The general layout requirements are for: a professional, inviting and efficient reception area; clear layout and instructions for customers; maximum flexibility in staff resources; suitable supervision of customers; and suitable staff security.

* Internal circulation – The flow of people and materials (particularly the two-way flow of trolleys) should be made as easy as possible. Note that circulation areas provide opportunities for vandalism and concealment of theft, and should therefore: be kept to a minimum; follow a logical route; allow visual control by staff (closed-circuit TV may be installed); allow segregation of staff and public areas; allow segregation to enable secure out- of-hours use to specified areas; and allow easy emergency evacuation.

* Internal vertical circulation – This should be by lift and stairs, and possibly escalator. Lifts should: allow movement of staff, books and materials to all floor levels; be linked with the book sorting office; provide public access to main lending floors; provide suitable access for out-of-hours use. No more than four lifts should be provided. Security generally The key those wanting information about local statutory agencies, and those looking for a quiet study area.

Environmental conditions for this area must be designed in accordance with BS 5454: 1989. * People and places – For information books on travel (guides and travel/adventure), biographies, and human geography. 15000 volumes (240m2); 15 study places; four browsing places; enquiry desk for two staff. * Science and technology – Area with 11000 volumes (200m2), covering computing and pure and applied sciences: 20 study places; no browsing seats; enquiry desk for two staff.

Access and circulation areas generally As mentioned above, generally all public and staff areas should be accessible to people with disabilities, particularly those with sight or hearing impairments. * Other considerations are as follows (The Architects’ Handbook) * Customer services/reception – An informal and welcoming atmosphere is required, as this is the first major point of contact for new customers and where existing customers can resolve queries (e. g. about availability and overdue books); space is required for three staff (51m2).

Estimated peak daily level of registration updates is approximately 200; estimated peak level of enquiries, approximately 600. The area should allow for satisfactory queuing arrangements. The general layout requirements are for: a professional, inviting and efficient reception area; clear layout and instructions for customers; maximum flexibility in staff resources; suitable supervision of customers; and suitable staff security. * Internal circulation – The flow of people and materials (particularly the two-way flow of trolleys) should be made as easy as possible.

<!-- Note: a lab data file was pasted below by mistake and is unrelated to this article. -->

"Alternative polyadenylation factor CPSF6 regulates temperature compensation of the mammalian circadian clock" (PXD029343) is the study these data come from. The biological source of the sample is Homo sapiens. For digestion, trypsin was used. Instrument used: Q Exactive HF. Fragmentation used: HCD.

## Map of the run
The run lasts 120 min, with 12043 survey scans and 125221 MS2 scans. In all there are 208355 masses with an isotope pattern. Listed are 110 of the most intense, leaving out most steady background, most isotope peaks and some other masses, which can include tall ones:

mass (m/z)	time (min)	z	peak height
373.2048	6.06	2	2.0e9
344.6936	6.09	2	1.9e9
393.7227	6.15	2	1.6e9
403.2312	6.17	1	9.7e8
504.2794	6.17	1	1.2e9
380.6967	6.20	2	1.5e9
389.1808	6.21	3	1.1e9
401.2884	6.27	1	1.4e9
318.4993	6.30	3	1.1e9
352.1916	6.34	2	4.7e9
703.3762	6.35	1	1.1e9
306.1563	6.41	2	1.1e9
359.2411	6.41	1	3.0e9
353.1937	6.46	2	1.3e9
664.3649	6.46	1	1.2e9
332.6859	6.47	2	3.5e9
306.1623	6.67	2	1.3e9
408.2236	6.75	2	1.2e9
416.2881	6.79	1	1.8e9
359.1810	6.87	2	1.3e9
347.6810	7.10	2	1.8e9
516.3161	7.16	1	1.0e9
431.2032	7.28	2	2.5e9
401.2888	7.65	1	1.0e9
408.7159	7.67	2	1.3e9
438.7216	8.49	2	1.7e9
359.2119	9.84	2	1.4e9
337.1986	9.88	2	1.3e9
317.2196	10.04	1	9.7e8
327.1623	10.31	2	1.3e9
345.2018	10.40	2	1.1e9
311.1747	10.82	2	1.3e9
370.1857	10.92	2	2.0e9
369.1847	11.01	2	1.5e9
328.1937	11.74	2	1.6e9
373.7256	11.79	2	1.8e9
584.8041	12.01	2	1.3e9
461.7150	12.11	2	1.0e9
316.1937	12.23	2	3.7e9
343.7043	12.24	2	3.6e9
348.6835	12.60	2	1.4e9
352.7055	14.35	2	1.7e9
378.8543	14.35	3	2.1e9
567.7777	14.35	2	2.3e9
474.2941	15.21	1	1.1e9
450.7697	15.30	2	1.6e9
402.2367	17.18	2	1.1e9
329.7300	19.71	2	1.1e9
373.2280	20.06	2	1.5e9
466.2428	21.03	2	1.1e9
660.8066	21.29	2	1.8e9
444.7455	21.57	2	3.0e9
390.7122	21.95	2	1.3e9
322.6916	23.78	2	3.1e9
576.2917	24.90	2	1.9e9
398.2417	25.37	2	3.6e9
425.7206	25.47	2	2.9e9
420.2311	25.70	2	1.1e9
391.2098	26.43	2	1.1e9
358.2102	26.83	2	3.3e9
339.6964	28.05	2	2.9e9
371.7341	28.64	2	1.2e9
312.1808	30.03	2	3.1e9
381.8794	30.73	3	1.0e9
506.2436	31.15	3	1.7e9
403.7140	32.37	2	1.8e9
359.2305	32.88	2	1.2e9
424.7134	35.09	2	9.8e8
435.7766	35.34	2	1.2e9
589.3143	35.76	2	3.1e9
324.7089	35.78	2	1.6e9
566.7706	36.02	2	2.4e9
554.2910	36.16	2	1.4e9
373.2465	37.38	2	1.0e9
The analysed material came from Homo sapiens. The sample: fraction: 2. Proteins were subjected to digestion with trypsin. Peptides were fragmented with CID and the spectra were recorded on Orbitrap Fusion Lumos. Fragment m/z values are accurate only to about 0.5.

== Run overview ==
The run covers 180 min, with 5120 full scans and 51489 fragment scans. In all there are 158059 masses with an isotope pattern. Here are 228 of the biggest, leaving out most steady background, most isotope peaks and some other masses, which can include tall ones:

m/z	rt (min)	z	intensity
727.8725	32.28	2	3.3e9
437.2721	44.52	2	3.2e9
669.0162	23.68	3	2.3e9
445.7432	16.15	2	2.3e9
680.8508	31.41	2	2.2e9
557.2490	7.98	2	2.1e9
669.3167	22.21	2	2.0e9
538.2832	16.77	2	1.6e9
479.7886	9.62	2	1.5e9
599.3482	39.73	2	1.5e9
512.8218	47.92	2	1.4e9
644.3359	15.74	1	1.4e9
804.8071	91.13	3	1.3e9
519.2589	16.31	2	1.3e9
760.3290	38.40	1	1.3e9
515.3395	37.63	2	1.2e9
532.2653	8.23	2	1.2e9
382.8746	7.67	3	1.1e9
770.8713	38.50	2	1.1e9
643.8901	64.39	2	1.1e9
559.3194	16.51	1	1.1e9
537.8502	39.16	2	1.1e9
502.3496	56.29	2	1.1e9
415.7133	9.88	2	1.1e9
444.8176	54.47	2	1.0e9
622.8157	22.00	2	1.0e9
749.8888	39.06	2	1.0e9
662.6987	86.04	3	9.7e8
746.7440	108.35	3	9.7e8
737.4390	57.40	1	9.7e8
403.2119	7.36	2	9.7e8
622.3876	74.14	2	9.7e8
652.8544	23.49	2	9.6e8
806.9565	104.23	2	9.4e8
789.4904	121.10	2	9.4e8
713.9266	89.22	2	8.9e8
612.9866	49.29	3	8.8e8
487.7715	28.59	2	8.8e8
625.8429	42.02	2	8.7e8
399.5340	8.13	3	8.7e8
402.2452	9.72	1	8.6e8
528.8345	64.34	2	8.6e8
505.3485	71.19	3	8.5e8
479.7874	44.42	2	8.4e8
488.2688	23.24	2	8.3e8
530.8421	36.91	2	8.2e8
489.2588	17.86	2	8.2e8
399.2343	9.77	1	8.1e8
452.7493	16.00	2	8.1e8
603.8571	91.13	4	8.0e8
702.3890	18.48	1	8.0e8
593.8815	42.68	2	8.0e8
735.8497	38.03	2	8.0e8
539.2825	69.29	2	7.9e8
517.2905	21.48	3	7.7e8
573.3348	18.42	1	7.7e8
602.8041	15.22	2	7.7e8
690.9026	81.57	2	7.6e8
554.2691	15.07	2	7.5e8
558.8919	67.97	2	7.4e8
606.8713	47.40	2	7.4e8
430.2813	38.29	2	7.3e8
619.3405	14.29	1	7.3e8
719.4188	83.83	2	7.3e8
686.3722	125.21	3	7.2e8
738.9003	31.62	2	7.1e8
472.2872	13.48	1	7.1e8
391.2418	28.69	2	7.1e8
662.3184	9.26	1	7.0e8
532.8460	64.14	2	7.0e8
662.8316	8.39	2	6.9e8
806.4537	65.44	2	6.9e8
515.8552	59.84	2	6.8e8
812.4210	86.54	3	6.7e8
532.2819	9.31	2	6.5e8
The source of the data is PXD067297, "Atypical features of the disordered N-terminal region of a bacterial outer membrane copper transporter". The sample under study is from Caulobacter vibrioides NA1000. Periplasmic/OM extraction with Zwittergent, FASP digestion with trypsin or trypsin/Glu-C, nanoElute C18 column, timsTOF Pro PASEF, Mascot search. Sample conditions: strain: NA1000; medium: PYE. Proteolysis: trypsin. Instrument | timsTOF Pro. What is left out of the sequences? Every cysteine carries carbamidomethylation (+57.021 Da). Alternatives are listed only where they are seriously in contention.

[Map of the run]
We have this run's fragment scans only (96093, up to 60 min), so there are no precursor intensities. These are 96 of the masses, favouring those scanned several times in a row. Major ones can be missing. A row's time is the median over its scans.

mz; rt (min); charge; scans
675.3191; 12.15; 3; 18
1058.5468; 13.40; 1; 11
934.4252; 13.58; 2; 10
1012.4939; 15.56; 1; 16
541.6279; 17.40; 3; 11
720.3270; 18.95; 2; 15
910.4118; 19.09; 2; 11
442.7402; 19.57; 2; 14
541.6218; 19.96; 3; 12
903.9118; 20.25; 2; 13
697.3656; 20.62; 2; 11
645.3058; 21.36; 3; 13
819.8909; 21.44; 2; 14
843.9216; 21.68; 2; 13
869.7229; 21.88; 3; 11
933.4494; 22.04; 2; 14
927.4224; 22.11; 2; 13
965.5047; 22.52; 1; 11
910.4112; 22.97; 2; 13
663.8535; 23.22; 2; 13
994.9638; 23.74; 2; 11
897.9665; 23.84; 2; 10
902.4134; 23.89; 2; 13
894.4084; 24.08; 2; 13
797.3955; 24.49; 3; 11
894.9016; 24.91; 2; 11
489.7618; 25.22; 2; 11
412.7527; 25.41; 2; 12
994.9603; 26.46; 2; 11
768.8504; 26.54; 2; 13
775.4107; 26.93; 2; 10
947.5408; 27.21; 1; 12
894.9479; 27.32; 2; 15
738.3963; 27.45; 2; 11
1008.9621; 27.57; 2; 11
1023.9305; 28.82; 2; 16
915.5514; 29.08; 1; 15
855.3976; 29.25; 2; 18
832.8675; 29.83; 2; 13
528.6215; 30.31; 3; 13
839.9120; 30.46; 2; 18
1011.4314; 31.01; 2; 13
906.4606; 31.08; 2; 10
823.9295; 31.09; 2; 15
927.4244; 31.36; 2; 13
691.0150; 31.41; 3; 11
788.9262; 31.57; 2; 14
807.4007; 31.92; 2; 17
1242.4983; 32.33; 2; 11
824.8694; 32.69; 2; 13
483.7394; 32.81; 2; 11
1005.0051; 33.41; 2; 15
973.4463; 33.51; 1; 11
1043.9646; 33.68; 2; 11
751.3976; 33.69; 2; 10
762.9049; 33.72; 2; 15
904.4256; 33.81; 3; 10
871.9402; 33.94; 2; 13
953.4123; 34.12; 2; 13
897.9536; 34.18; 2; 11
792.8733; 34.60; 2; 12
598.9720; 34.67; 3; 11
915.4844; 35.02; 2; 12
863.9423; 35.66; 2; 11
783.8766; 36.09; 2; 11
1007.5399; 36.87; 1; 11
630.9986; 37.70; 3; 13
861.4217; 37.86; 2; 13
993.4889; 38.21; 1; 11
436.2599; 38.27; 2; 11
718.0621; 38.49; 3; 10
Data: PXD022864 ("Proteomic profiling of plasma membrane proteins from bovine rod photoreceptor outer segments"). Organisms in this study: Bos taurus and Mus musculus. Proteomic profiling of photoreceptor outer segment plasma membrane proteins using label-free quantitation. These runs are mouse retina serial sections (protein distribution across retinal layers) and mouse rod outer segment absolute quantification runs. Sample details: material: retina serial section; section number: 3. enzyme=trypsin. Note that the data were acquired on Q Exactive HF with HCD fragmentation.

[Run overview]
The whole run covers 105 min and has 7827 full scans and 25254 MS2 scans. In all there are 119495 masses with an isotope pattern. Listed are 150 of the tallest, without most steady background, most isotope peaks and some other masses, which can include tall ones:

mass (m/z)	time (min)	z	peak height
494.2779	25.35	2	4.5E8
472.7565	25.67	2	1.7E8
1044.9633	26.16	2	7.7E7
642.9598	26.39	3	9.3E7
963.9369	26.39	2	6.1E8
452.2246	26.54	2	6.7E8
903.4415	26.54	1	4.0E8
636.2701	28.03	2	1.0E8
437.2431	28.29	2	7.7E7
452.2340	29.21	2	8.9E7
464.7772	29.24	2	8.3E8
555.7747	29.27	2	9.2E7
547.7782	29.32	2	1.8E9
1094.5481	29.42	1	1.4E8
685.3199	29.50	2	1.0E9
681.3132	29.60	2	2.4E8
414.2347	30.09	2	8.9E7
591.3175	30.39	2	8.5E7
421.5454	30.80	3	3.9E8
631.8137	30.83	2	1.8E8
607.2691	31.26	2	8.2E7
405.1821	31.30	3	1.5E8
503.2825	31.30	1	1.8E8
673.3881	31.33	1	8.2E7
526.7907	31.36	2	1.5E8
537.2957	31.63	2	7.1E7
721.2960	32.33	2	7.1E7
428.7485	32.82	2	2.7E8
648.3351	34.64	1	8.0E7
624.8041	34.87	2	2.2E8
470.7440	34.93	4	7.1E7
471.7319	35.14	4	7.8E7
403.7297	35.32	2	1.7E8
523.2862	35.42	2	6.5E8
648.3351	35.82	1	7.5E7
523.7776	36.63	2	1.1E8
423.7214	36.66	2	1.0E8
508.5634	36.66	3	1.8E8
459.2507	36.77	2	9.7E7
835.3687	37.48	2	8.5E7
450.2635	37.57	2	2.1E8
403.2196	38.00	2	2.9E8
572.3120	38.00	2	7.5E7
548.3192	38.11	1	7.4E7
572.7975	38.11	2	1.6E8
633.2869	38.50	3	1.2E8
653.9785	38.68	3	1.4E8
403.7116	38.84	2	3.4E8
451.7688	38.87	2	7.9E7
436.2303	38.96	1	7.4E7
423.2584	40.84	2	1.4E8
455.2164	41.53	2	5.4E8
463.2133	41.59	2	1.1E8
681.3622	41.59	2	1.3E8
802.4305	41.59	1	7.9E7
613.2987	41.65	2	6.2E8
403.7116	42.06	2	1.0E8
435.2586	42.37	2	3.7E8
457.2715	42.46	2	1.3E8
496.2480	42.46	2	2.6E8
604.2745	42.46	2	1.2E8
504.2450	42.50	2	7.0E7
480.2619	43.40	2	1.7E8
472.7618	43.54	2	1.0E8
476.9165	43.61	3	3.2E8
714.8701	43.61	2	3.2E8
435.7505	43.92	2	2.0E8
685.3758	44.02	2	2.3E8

Note that circulation areas provide opportunities for vandalism and concealment of theft, and should therefore: be kept to a minimum; follow a logical route; allow visual control by staff (closed-circuit TV may be installed); allow segregation of staff and public areas; allow segregation to enable secure out- of-hours use to specified areas; and allow easy emergency evacuation. * Internal vertical circulation – This should be by lift and stairs, and possibly escalator.

Lifts should: allow movement of staff, books and materials to all floor levels; be linked with the book sorting office; provide public access to main lending floors; provide suitable access for out-of-hours use. No more than four lifts should be provided. Security generally The key considerations concern the control of access between staff and public areas (both during and outside opening hours), and prevention of theft. These issues can be addressed by: strategic location of staff enquiry points, with line-of- sight control; CCTV cameras; electronic book sensors at exit points; and security personnel.

* Trolleys – Allowance must be made for trolleys: for instance, by providing suitable protection to prevent damage to wall surfaces, adequate door widths, and suitable flooring (studded and ribbed flooring is not suitable). * Entry/access areas – One main entrance and two others are required, preferably separate: * Main entrance foyer/lobby: ( 190m2) should be clear and inviting, and be sufficiently spacious to cater both for visitors who have a specific destination and those who may wish to wander around.

* Public out-of-hours entrance: must provide a short and secure access route from the street to the meeting rooms etc. It could be combined with the main entrance, but a lift solely for out-of- hours use is not acceptable. * Staff/service entrance: to be a safe and secure area, particularly for staff leaving after dark. Queuing space should be allowed for 40 people to wait (at 0. 5 m2/person, 20m2 is required). * In-counters (51m2) – There will be one central counter for the whole building, after which customers will either move to other departments, move to customer reception, or leave.

Peak hourly levels of customers are approximately 250-300, with a peak hourly level of returns of approximately 1000 items. Space is required for three staff plus computer terminals for customers. The layout must allow for clear and direct flows. * Out-counters (38m2) – All items issued or renewed will be from the out-counter and there may be more than one, depending on overall layout. Note that some customers may wish to return to other areas of the library (e. g. the coffee bar) after visiting the out- counter. Peak levels are as for the in-counter. Space is required for two staff plus computer terminals for customers.